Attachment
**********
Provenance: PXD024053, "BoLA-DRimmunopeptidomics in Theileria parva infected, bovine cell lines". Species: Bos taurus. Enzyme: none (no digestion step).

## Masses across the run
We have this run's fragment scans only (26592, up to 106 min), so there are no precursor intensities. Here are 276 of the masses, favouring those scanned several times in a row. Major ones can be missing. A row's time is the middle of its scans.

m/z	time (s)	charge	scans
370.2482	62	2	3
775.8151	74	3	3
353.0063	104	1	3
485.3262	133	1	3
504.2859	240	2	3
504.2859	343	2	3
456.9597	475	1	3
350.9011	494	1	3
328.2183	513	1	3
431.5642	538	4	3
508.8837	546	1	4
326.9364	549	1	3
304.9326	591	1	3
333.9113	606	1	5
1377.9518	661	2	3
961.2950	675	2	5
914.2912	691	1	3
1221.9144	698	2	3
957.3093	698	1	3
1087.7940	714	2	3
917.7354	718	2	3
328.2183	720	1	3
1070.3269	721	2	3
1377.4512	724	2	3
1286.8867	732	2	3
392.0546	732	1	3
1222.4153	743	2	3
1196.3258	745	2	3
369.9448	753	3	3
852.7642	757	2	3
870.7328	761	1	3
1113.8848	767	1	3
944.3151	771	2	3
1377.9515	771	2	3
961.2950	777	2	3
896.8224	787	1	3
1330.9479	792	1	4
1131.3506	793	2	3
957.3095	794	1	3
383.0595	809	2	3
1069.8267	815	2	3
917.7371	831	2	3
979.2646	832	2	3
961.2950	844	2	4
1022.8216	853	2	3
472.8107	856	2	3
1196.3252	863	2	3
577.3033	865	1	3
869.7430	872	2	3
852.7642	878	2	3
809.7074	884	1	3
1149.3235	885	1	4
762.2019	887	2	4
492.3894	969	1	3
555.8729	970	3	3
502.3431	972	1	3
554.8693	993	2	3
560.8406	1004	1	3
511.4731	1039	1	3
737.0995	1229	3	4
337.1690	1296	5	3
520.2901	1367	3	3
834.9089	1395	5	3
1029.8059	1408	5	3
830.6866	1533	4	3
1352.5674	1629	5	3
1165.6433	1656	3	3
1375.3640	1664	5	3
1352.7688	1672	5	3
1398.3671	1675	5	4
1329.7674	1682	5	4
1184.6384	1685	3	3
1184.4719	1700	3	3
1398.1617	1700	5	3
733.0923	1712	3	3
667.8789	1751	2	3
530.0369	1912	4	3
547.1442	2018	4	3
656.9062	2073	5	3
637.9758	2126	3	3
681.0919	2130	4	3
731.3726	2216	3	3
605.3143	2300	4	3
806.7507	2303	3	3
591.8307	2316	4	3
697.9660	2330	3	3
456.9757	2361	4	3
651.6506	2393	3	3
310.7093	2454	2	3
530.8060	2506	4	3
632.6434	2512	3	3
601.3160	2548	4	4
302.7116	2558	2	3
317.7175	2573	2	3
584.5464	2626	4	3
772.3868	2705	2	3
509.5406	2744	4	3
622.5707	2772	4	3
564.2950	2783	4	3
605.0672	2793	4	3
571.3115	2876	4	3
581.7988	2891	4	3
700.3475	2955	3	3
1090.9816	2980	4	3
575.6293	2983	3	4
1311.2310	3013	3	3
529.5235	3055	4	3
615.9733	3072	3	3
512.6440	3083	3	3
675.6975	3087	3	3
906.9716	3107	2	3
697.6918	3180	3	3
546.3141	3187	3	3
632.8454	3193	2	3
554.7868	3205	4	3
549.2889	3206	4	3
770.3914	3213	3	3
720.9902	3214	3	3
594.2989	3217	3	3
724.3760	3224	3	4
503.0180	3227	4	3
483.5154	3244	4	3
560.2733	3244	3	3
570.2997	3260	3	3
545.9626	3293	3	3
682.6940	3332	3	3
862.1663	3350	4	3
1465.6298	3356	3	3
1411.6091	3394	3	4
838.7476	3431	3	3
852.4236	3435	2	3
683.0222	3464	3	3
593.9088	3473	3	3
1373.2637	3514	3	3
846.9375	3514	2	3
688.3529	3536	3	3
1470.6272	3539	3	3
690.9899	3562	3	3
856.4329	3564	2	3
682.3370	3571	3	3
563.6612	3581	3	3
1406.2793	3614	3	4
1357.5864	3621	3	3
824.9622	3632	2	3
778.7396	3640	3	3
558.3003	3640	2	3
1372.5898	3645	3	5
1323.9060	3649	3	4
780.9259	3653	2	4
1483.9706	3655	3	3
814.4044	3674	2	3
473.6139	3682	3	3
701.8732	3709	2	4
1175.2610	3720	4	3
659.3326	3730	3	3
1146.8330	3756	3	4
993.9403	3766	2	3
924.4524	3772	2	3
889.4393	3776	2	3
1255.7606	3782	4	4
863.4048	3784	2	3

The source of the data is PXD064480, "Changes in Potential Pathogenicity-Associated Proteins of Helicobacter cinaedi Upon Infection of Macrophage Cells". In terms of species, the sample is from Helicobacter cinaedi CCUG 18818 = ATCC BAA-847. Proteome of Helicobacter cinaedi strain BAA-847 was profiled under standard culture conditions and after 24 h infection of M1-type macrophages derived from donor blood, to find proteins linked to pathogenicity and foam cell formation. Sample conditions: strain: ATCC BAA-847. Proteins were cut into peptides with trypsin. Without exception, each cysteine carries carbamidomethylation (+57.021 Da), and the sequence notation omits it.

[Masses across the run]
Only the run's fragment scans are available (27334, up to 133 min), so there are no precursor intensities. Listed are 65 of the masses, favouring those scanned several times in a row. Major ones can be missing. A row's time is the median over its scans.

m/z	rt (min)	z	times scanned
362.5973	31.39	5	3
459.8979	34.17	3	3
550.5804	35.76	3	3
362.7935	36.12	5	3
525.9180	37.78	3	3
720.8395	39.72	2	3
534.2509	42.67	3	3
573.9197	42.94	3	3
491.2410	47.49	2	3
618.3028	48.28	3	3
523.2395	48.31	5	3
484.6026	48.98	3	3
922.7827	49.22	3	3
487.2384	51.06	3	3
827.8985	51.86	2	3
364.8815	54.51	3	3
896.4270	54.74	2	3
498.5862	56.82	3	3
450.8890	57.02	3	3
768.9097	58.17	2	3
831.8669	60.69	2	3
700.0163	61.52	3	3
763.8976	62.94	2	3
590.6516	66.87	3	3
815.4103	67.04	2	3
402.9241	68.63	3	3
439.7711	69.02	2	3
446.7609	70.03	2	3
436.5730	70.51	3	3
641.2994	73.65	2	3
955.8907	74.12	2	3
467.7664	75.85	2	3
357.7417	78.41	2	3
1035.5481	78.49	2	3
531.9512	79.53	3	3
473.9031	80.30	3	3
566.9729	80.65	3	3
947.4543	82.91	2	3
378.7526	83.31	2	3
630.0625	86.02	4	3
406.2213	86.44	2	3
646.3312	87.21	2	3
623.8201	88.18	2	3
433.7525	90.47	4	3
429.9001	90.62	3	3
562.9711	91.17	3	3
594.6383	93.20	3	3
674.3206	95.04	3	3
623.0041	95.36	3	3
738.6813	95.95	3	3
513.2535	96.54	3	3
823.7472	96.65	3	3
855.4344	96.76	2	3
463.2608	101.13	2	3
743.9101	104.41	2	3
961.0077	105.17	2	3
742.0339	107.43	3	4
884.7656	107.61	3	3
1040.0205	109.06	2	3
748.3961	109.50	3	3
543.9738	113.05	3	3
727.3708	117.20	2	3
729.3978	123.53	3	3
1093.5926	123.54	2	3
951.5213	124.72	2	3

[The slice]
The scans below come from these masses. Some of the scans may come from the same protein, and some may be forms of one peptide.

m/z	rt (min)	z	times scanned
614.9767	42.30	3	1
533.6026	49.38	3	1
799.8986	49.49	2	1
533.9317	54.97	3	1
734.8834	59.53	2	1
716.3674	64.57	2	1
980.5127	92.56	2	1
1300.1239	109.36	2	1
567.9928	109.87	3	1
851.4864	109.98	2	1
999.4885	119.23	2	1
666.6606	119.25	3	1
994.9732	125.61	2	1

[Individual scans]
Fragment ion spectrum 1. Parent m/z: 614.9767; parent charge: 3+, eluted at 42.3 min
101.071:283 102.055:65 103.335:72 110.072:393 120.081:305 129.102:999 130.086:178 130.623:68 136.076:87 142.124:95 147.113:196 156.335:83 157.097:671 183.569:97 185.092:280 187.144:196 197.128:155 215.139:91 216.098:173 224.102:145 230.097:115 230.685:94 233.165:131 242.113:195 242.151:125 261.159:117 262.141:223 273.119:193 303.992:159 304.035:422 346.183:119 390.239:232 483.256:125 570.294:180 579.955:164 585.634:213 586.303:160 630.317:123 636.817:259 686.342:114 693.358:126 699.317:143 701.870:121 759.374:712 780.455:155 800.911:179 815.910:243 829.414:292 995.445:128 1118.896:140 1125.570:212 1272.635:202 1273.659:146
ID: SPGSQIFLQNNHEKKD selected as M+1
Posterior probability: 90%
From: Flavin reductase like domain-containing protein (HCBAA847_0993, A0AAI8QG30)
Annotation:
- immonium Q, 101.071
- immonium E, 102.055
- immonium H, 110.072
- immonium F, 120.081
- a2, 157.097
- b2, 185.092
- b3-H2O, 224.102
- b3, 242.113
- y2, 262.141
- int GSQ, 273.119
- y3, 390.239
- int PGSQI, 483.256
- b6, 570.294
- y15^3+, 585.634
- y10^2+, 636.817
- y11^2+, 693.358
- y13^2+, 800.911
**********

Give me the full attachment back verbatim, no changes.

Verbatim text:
Provenance: PXD024053, "BoLA-DRimmunopeptidomics in Theileria parva infected, bovine cell lines". Species: Bos taurus. Enzyme: none (no digestion step).

## Masses across the run
We have this run's fragment scans only (26592, up to 106 min), so there are no precursor intensities. Here are 276 of the masses, favouring those scanned several times in a row. Major ones can be missing. A row's time is the middle of its scans.

m/z	time (s)	charge	scans
370.2482	62	2	3
775.8151	74	3	3
353.0063	104	1	3
485.3262	133	1	3
504.2859	240	2	3
504.2859	343	2	3
456.9597	475	1	3
350.9011	494	1	3
328.2183	513	1	3
431.5642	538	4	3
508.8837	546	1	4
326.9364	549	1	3
304.9326	591	1	3
333.9113	606	1	5
1377.9518	661	2	3
961.2950	675	2	5
914.2912	691	1	3
1221.9144	698	2	3
957.3093	698	1	3
1087.7940	714	2	3
917.7354	718	2	3
328.2183	720	1	3
1070.3269	721	2	3
1377.4512	724	2	3
1286.8867	732	2	3
392.0546	732	1	3
1222.4153	743	2	3
1196.3258	745	2	3
369.9448	753	3	3
852.7642	757	2	3
870.7328	761	1	3
1113.8848	767	1	3
944.3151	771	2	3
1377.9515	771	2	3
961.2950	777	2	3
896.8224	787	1	3
1330.9479	792	1	4
1131.3506	793	2	3
957.3095	794	1	3
383.0595	809	2	3
1069.8267	815	2	3
917.7371	831	2	3
979.2646	832	2	3
961.2950	844	2	4
1022.8216	853	2	3
472.8107	856	2	3
1196.3252	863	2	3
577.3033	865	1	3
869.7430	872	2	3
852.7642	878	2	3
809.7074	884	1	3
1149.3235	885	1	4
762.2019	887	2	4
492.3894	969	1	3
555.8729	970	3	3
502.3431	972	1	3
554.8693	993	2	3
560.8406	1004	1	3
511.4731	1039	1	3
737.0995	1229	3	4
337.1690	1296	5	3
520.2901	1367	3	3
834.9089	1395	5	3
1029.8059	1408	5	3
830.6866	1533	4	3
1352.5674	1629	5	3
1165.6433	1656	3	3
1375.3640	1664	5	3
1352.7688	1672	5	3
1398.3671	1675	5	4
1329.7674	1682	5	4
1184.6384	1685	3	3
1184.4719	1700	3	3
1398.1617	1700	5	3
733.0923	1712	3	3
667.8789	1751	2	3
530.0369	1912	4	3
547.1442	2018	4	3
656.9062	2073	5	3
637.9758	2126	3	3
681.0919	2130	4	3
731.3726	2216	3	3
605.3143	2300	4	3
806.7507	2303	3	3
591.8307	2316	4	3
697.9660	2330	3	3
456.9757	2361	4	3
651.6506	2393	3	3
310.7093	2454	2	3
530.8060	2506	4	3
632.6434	2512	3	3
601.3160	2548	4	4
302.7116	2558	2	3
317.7175	2573	2	3
584.5464	2626	4	3
772.3868	2705	2	3
509.5406	2744	4	3
622.5707	2772	4	3
564.2950	2783	4	3
605.0672	2793	4	3
571.3115	2876	4	3
581.7988	2891	4	3
700.3475	2955	3	3
1090.9816	2980	4	3
575.6293	2983	3	4
1311.2310	3013	3	3
529.5235	3055	4	3
615.9733	3072	3	3
512.6440	3083	3	3
675.6975	3087	3	3
906.9716	3107	2	3
697.6918	3180	3	3
546.3141	3187	3	3
632.8454	3193	2	3
554.7868	3205	4	3
549.2889	3206	4	3
770.3914	3213	3	3
720.9902	3214	3	3
594.2989	3217	3	3
724.3760	3224	3	4
503.0180	3227	4	3
483.5154	3244	4	3
560.2733	3244	3	3
570.2997	3260	3	3
545.9626	3293	3	3
682.6940	3332	3	3
862.1663	3350	4	3
1465.6298	3356	3	3
1411.6091	3394	3	4
838.7476	3431	3	3
852.4236	3435	2	3
683.0222	3464	3	3
593.9088	3473	3	3
1373.2637	3514	3	3
846.9375	3514	2	3
688.3529	3536	3	3
1470.6272	3539	3	3
690.9899	3562	3	3
856.4329	3564	2	3
682.3370	3571	3	3
563.6612	3581	3	3
1406.2793	3614	3	4
1357.5864	3621	3	3
824.9622	3632	2	3
778.7396	3640	3	3
558.3003	3640	2	3
1372.5898	3645	3	5
1323.9060	3649	3	4
780.9259	3653	2	4
1483.9706	3655	3	3
814.4044	3674	2	3
473.6139	3682	3	3
701.8732	3709	2	4
1175.2610	3720	4	3
659.3326	3730	3	3
1146.8330	3756	3	4
993.9403	3766	2	3
924.4524	3772	2	3
889.4393	3776	2	3
1255.7606	3782	4	4
863.4048	3784	2	3

The source of the data is PXD064480, "Changes in Potential Pathogenicity-Associated Proteins of Helicobacter cinaedi Upon Infection of Macrophage Cells". In terms of species, the sample is from Helicobacter cinaedi CCUG 18818 = ATCC BAA-847. Proteome of Helicobacter cinaedi strain BAA-847 was profiled under standard culture conditions and after 24 h infection of M1-type macrophages derived from donor blood, to find proteins linked to pathogenicity and foam cell formation. Sample conditions: strain: ATCC BAA-847. Proteins were cut into peptides with trypsin. Without exception, each cysteine carries carbamidomethylation (+57.021 Da), and the sequence notation omits it.

[Masses across the run]
Only the run's fragment scans are available (27334, up to 133 min), so there are no precursor intensities. Listed are 65 of the masses, favouring those scanned several times in a row. Major ones can be missing. A row's time is the median over its scans.

m/z	rt (min)	z	times scanned
362.5973	31.39	5	3
459.8979	34.17	3	3
550.5804	35.76	3	3
362.7935	36.12	5	3
525.9180	37.78	3	3
720.8395	39.72	2	3
534.2509	42.67	3	3
573.9197	42.94	3	3
491.2410	47.49	2	3
618.3028	48.28	3	3
523.2395	48.31	5	3
484.6026	48.98	3	3
922.7827	49.22	3	3
487.2384	51.06	3	3
827.8985	51.86	2	3
364.8815	54.51	3	3
896.4270	54.74	2	3
498.5862	56.82	3	3
450.8890	57.02	3	3
768.9097	58.17	2	3
831.8669	60.69	2	3
700.0163	61.52	3	3
763.8976	62.94	2	3
590.6516	66.87	3	3
815.4103	67.04	2	3
402.9241	68.63	3	3
439.7711	69.02	2	3
446.7609	70.03	2	3
436.5730	70.51	3	3
641.2994	73.65	2	3
955.8907	74.12	2	3
467.7664	75.85	2	3
357.7417	78.41	2	3
1035.5481	78.49	2	3
531.9512	79.53	3	3
473.9031	80.30	3	3
566.9729	80.65	3	3
947.4543	82.91	2	3
378.7526	83.31	2	3
630.0625	86.02	4	3
406.2213	86.44	2	3
646.3312	87.21	2	3
623.8201	88.18	2	3
433.7525	90.47	4	3
429.9001	90.62	3	3
562.9711	91.17	3	3
594.6383	93.20	3	3
674.3206	95.04	3	3
623.0041	95.36	3	3
738.6813	95.95	3	3
513.2535	96.54	3	3
823.7472	96.65	3	3
855.4344	96.76	2	3
463.2608	101.13	2	3
743.9101	104.41	2	3
961.0077	105.17	2	3
742.0339	107.43	3	4
884.7656	107.61	3	3
1040.0205	109.06	2	3
748.3961	109.50	3	3
543.9738	113.05	3	3
727.3708	117.20	2	3
729.3978	123.53	3	3
1093.5926	123.54	2	3
951.5213	124.72	2	3

[The slice]
The scans below come from these masses. Some of the scans may come from the same protein, and some may be forms of one peptide.

m/z	rt (min)	z	times scanned
614.9767	42.30	3	1
533.6026	49.38	3	1
799.8986	49.49	2	1
533.9317	54.97	3	1
734.8834	59.53	2	1
716.3674	64.57	2	1
980.5127	92.56	2	1
1300.1239	109.36	2	1
567.9928	109.87	3	1
851.4864	109.98	2	1
999.4885	119.23	2	1
666.6606	119.25	3	1
994.9732	125.61	2	1

[Individual scans]
Fragment ion spectrum 1. Parent m/z: 614.9767; parent charge: 3+, eluted at 42.3 min
101.071:283 102.055:65 103.335:72 110.072:393 120.081:305 129.102:999 130.086:178 130.623:68 136.076:87 142.124:95 147.113:196 156.335:83 157.097:671 183.569:97 185.092:280 187.144:196 197.128:155 215.139:91 216.098:173 224.102:145 230.097:115 230.685:94 233.165:131 242.113:195 242.151:125 261.159:117 262.141:223 273.119:193 303.992:159 304.035:422 346.183:119 390.239:232 483.256:125 570.294:180 579.955:164 585.634:213 586.303:160 630.317:123 636.817:259 686.342:114 693.358:126 699.317:143 701.870:121 759.374:712 780.455:155 800.911:179 815.910:243 829.414:292 995.445:128 1118.896:140 1125.570:212 1272.635:202 1273.659:146
ID: SPGSQIFLQNNHEKKD selected as M+1
Posterior probability: 90%
From: Flavin reductase like domain-containing protein (HCBAA847_0993, A0AAI8QG30)
Annotation:
- immonium Q, 101.071
- immonium E, 102.055
- immonium H, 110.072
- immonium F, 120.081
- a2, 157.097
- b2, 185.092
- b3-H2O, 224.102
- b3, 242.113
- y2, 262.141
- int GSQ, 273.119
- y3, 390.239
- int PGSQI, 483.256
- b6, 570.294
- y15^3+, 585.634
- y10^2+, 636.817
- y11^2+, 693.358
- y13^2+, 800.911